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Wall Street is in for reality check from Trump, Washington in the short term

Viewed from Wall Street, Donald Trump's presidency is going perfectly.

Forget about the travel ban woes, Russian revelations, or the president angrily tweeting about FBI leaks. Stocks shrug it all off as Beltway noise and continue to rocket higher on the assumption of big corporate tax cuts and slashed regulation.

Wall Street may turn out to be right in the long term, but it could also be in for a big reality check from Washington in the short term.

On corporate taxes, there is a very long way to go. The White House has not even come out with its plan yet with everyone reading the tea leaves on whether Trump will ultimately back the border adjustable tax (BAT) that is the critical lynchpin of House Speaker Paul Ryan's plan to get the top corporate rate down to 20 percent. Trump wants to knock it all the way down to 15 percent.

The BAT tax — loved by many manufacturers and hated by retail and other groups — would generate more than $1 trillion in revenue over 10 years and make the price tag of the rate cut palatable to deficit hawks who still hold power in the House. The problem is most Republican senators hate the BAT. And while Trump wants some kind of a border tax, he's not sold on the BAT as the way to do it, people close to him say.

Treasury Secretary Steven Mnuchin said in an interview on CNBC this week that the White House could deliver a corporate tax cut by August. Even those most hopeful about getting it done consider that a very ambitious timetable.

Before even getting to taxes, Congress has to figure out how to repeal and replace Obamacare, an enormous political and legislative headache to which there is no clear answer. Republicans are getting hammered on the issue back home and when they return to Washington next week they will begin the long and painful process of figuring out how to escape from a vexing political trap. They campaigned on getting rid of Obamacare, but now risk blowback from taking away its coverage and popular provisions.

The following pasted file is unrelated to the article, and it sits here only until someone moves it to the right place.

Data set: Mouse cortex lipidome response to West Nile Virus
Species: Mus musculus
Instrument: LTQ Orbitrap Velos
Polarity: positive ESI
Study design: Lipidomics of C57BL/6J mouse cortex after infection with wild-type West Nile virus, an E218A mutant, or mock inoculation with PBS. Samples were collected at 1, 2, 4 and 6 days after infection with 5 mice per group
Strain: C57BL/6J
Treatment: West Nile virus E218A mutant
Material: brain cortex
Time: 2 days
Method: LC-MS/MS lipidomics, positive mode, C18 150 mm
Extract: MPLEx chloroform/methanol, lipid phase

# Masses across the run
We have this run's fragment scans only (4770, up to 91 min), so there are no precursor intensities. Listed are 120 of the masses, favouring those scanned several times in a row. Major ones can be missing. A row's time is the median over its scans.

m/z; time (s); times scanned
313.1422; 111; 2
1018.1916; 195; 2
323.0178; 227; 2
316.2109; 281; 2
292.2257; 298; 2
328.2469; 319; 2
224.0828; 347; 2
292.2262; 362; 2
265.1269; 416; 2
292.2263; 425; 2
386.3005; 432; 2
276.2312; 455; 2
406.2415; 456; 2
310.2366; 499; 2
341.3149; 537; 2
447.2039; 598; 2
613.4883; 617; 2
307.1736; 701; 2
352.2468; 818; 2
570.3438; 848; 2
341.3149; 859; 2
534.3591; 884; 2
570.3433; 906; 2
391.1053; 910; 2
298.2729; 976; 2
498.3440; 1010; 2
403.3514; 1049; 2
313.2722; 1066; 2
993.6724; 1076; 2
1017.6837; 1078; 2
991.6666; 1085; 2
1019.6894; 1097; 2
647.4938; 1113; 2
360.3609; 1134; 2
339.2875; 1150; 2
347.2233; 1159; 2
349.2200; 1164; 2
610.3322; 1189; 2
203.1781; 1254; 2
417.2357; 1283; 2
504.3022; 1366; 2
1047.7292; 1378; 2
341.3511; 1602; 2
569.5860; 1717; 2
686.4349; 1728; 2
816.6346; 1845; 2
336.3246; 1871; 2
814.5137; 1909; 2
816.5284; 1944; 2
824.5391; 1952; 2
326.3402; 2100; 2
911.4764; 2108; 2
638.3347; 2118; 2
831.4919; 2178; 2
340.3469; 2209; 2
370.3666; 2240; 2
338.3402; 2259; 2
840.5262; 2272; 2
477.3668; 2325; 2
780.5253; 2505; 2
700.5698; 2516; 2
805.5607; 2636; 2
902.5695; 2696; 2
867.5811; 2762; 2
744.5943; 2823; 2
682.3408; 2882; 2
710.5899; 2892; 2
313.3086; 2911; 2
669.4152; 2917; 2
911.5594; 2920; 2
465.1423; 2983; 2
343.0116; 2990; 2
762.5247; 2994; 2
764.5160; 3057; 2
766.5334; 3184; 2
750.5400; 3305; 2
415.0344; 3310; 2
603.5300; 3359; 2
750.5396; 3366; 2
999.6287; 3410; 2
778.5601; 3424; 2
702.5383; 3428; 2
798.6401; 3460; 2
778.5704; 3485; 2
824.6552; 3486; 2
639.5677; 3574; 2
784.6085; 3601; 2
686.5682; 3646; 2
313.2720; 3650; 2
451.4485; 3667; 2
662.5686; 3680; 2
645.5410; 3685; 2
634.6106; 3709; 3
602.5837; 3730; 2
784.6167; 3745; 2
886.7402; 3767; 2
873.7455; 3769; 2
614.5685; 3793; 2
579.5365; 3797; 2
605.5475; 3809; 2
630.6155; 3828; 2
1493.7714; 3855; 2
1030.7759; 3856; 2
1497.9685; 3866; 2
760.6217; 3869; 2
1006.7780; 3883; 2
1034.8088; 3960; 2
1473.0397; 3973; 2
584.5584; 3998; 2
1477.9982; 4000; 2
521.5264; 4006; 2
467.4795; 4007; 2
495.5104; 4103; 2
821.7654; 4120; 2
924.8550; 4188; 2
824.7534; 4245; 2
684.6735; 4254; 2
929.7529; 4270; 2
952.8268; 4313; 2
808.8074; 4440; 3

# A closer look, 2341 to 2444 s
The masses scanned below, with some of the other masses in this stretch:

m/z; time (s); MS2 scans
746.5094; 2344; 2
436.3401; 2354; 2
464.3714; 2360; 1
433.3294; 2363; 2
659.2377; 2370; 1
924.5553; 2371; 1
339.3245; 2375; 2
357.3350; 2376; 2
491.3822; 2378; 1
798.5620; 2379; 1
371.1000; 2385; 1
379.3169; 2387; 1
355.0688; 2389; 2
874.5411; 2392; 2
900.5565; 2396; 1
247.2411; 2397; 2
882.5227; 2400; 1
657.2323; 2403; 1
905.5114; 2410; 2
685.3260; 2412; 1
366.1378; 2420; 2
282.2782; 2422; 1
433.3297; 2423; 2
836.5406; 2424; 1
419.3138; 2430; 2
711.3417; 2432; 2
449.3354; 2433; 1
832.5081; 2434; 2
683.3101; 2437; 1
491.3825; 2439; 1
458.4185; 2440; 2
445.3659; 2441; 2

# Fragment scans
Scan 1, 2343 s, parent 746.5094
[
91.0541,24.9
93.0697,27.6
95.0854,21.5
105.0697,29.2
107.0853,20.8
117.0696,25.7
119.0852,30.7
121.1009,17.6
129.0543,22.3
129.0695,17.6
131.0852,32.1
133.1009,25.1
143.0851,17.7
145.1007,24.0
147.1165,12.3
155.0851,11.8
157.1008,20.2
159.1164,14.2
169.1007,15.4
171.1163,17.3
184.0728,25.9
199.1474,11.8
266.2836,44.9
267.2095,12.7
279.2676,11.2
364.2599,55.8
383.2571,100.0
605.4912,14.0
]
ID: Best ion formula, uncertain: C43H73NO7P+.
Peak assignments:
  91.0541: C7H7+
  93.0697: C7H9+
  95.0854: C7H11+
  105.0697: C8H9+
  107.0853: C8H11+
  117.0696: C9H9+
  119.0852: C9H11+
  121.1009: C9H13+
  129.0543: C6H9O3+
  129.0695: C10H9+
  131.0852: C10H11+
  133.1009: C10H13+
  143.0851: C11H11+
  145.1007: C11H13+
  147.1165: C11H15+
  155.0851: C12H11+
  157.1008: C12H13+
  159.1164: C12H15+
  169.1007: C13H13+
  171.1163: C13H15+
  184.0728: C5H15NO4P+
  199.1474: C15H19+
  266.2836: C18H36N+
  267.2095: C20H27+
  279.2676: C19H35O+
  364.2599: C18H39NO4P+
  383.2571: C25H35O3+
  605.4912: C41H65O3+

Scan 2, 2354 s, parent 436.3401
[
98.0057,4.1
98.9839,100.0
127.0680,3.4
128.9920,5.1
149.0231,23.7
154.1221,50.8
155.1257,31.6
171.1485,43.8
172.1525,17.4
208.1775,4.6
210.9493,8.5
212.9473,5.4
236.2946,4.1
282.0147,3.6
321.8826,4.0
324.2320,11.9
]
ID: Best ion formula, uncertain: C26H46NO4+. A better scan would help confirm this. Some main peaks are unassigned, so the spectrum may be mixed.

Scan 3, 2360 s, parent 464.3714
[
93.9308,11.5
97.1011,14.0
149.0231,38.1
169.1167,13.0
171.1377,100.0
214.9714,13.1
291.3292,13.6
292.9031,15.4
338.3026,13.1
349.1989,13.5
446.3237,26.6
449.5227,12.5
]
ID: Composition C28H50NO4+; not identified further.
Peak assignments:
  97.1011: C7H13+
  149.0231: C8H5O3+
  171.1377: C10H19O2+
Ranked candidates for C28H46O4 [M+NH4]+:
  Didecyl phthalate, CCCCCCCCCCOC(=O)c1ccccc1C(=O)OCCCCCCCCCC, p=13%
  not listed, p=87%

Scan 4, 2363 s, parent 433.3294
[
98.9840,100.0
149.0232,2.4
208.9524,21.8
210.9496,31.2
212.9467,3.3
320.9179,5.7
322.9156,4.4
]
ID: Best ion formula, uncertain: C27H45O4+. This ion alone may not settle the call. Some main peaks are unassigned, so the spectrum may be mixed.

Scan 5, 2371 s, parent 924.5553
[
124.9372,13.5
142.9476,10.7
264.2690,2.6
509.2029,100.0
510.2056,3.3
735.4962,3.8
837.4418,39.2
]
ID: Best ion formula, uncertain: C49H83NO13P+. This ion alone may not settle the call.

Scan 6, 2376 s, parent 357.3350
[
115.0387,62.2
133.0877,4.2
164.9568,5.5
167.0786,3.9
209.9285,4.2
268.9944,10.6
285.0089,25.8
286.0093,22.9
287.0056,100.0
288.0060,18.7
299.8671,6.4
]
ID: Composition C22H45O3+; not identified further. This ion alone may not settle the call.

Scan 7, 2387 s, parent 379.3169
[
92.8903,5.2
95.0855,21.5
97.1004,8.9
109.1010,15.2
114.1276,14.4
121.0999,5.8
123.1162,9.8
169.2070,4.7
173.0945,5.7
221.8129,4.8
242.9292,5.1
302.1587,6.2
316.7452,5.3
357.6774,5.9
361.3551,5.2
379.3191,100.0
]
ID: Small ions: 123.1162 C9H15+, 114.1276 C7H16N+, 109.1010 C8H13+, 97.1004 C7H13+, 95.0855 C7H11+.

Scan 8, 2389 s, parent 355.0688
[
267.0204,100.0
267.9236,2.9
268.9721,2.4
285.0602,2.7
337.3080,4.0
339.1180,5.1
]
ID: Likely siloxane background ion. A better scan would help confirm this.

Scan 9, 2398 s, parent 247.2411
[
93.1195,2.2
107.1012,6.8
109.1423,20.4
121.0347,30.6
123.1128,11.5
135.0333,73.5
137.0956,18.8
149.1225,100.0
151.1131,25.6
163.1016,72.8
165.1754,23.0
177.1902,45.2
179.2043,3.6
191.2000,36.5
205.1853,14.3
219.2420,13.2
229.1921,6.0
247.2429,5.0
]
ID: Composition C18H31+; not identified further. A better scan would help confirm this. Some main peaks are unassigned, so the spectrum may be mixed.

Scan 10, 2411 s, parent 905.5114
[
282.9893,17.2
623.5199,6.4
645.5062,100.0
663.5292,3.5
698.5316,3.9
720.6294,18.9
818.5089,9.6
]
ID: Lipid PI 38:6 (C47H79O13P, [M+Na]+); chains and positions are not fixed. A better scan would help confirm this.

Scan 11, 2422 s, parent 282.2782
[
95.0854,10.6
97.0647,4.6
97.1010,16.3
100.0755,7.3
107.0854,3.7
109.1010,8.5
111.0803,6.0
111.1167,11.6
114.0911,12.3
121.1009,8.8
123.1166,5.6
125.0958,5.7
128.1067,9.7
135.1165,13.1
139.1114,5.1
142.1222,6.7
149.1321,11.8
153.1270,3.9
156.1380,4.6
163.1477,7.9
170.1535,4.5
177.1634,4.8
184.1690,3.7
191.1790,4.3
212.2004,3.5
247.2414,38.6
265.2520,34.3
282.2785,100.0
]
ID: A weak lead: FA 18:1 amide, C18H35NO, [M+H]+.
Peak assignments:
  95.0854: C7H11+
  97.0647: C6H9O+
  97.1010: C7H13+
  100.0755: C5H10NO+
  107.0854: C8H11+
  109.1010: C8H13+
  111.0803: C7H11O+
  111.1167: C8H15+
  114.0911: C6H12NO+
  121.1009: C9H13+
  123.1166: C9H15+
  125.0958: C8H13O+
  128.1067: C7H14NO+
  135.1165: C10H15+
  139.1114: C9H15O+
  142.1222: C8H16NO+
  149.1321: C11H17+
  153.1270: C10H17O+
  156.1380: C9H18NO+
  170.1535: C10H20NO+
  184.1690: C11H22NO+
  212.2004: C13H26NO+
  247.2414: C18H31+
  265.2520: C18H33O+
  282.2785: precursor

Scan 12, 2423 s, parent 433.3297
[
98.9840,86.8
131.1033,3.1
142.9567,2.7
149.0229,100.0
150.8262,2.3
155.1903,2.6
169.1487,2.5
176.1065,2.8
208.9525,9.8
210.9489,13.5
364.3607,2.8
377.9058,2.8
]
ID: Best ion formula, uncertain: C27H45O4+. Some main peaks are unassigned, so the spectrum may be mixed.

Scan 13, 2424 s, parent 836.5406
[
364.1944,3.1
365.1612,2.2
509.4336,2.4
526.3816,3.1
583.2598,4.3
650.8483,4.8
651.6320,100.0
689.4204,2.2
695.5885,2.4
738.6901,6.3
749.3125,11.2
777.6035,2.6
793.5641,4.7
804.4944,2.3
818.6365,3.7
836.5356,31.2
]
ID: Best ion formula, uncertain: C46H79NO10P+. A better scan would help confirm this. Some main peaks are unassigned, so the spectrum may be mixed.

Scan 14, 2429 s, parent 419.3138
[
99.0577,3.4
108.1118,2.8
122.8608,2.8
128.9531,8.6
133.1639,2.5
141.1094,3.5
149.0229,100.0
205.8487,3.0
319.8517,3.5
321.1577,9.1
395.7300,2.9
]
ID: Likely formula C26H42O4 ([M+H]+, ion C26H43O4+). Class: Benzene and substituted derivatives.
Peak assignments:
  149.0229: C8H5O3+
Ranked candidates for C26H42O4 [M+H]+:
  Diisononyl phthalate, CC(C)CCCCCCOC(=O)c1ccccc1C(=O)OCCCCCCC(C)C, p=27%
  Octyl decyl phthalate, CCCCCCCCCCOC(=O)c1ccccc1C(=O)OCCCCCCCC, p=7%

So the stock market, trading at fairly high valuations with the Standard & Poor's 500-stock index at around 27 times earnings, appears ripe for a pullback if it looks like the repeal of Obamacare will take a long time and slow the timetable for tax reform.

There already is some grumbling about the lack of a plan on Obamacare.

"Republicans in Congress have been complaining about Obamacare for seven years. Now all of a sudden they are in control and don't have a plan," Art Cashin, the veteran director of floor operations for UBS at the New York Stock Exchange, said. "For all the people saying this rally isn't about Trump, it really is very much about him and hope for what he can deliver. And if over the next several weeks we don't get details, or there is a backlash against the tax plan, then the market will show significant disappointment."

That backlash, should it come, will be especially troubling for the White House because the administration has tied itself to the rally in a way that most administration's avoid given the daily gyrations of the market.

Trump regularly trumpets the market rally as a vote of confidence in his policies, and Mnuchin did the same on CNBC. "You can see the stock market's up, you can see the dollar's up," he said. "There's a lot of confidence in the Trump administration."

That's true for the moment, but it may not last.

"The market is looking for reasons to go higher, and the administration has provided it," said Scott Clemons of Brown Brothers Harriman. "Right now a lot of that is projection, hopes, and intentions, which when it collides with the reality of having to deal with Congress, even held by the president's own party, that leads to disappointment down the road."

— Ben White is Politico's chief economic correspondent and a CNBC contributor. He also authors the daily tip sheet Politico Morning Money [politico.com/morningmoney]. Follow him on Twitter @morningmoneyben.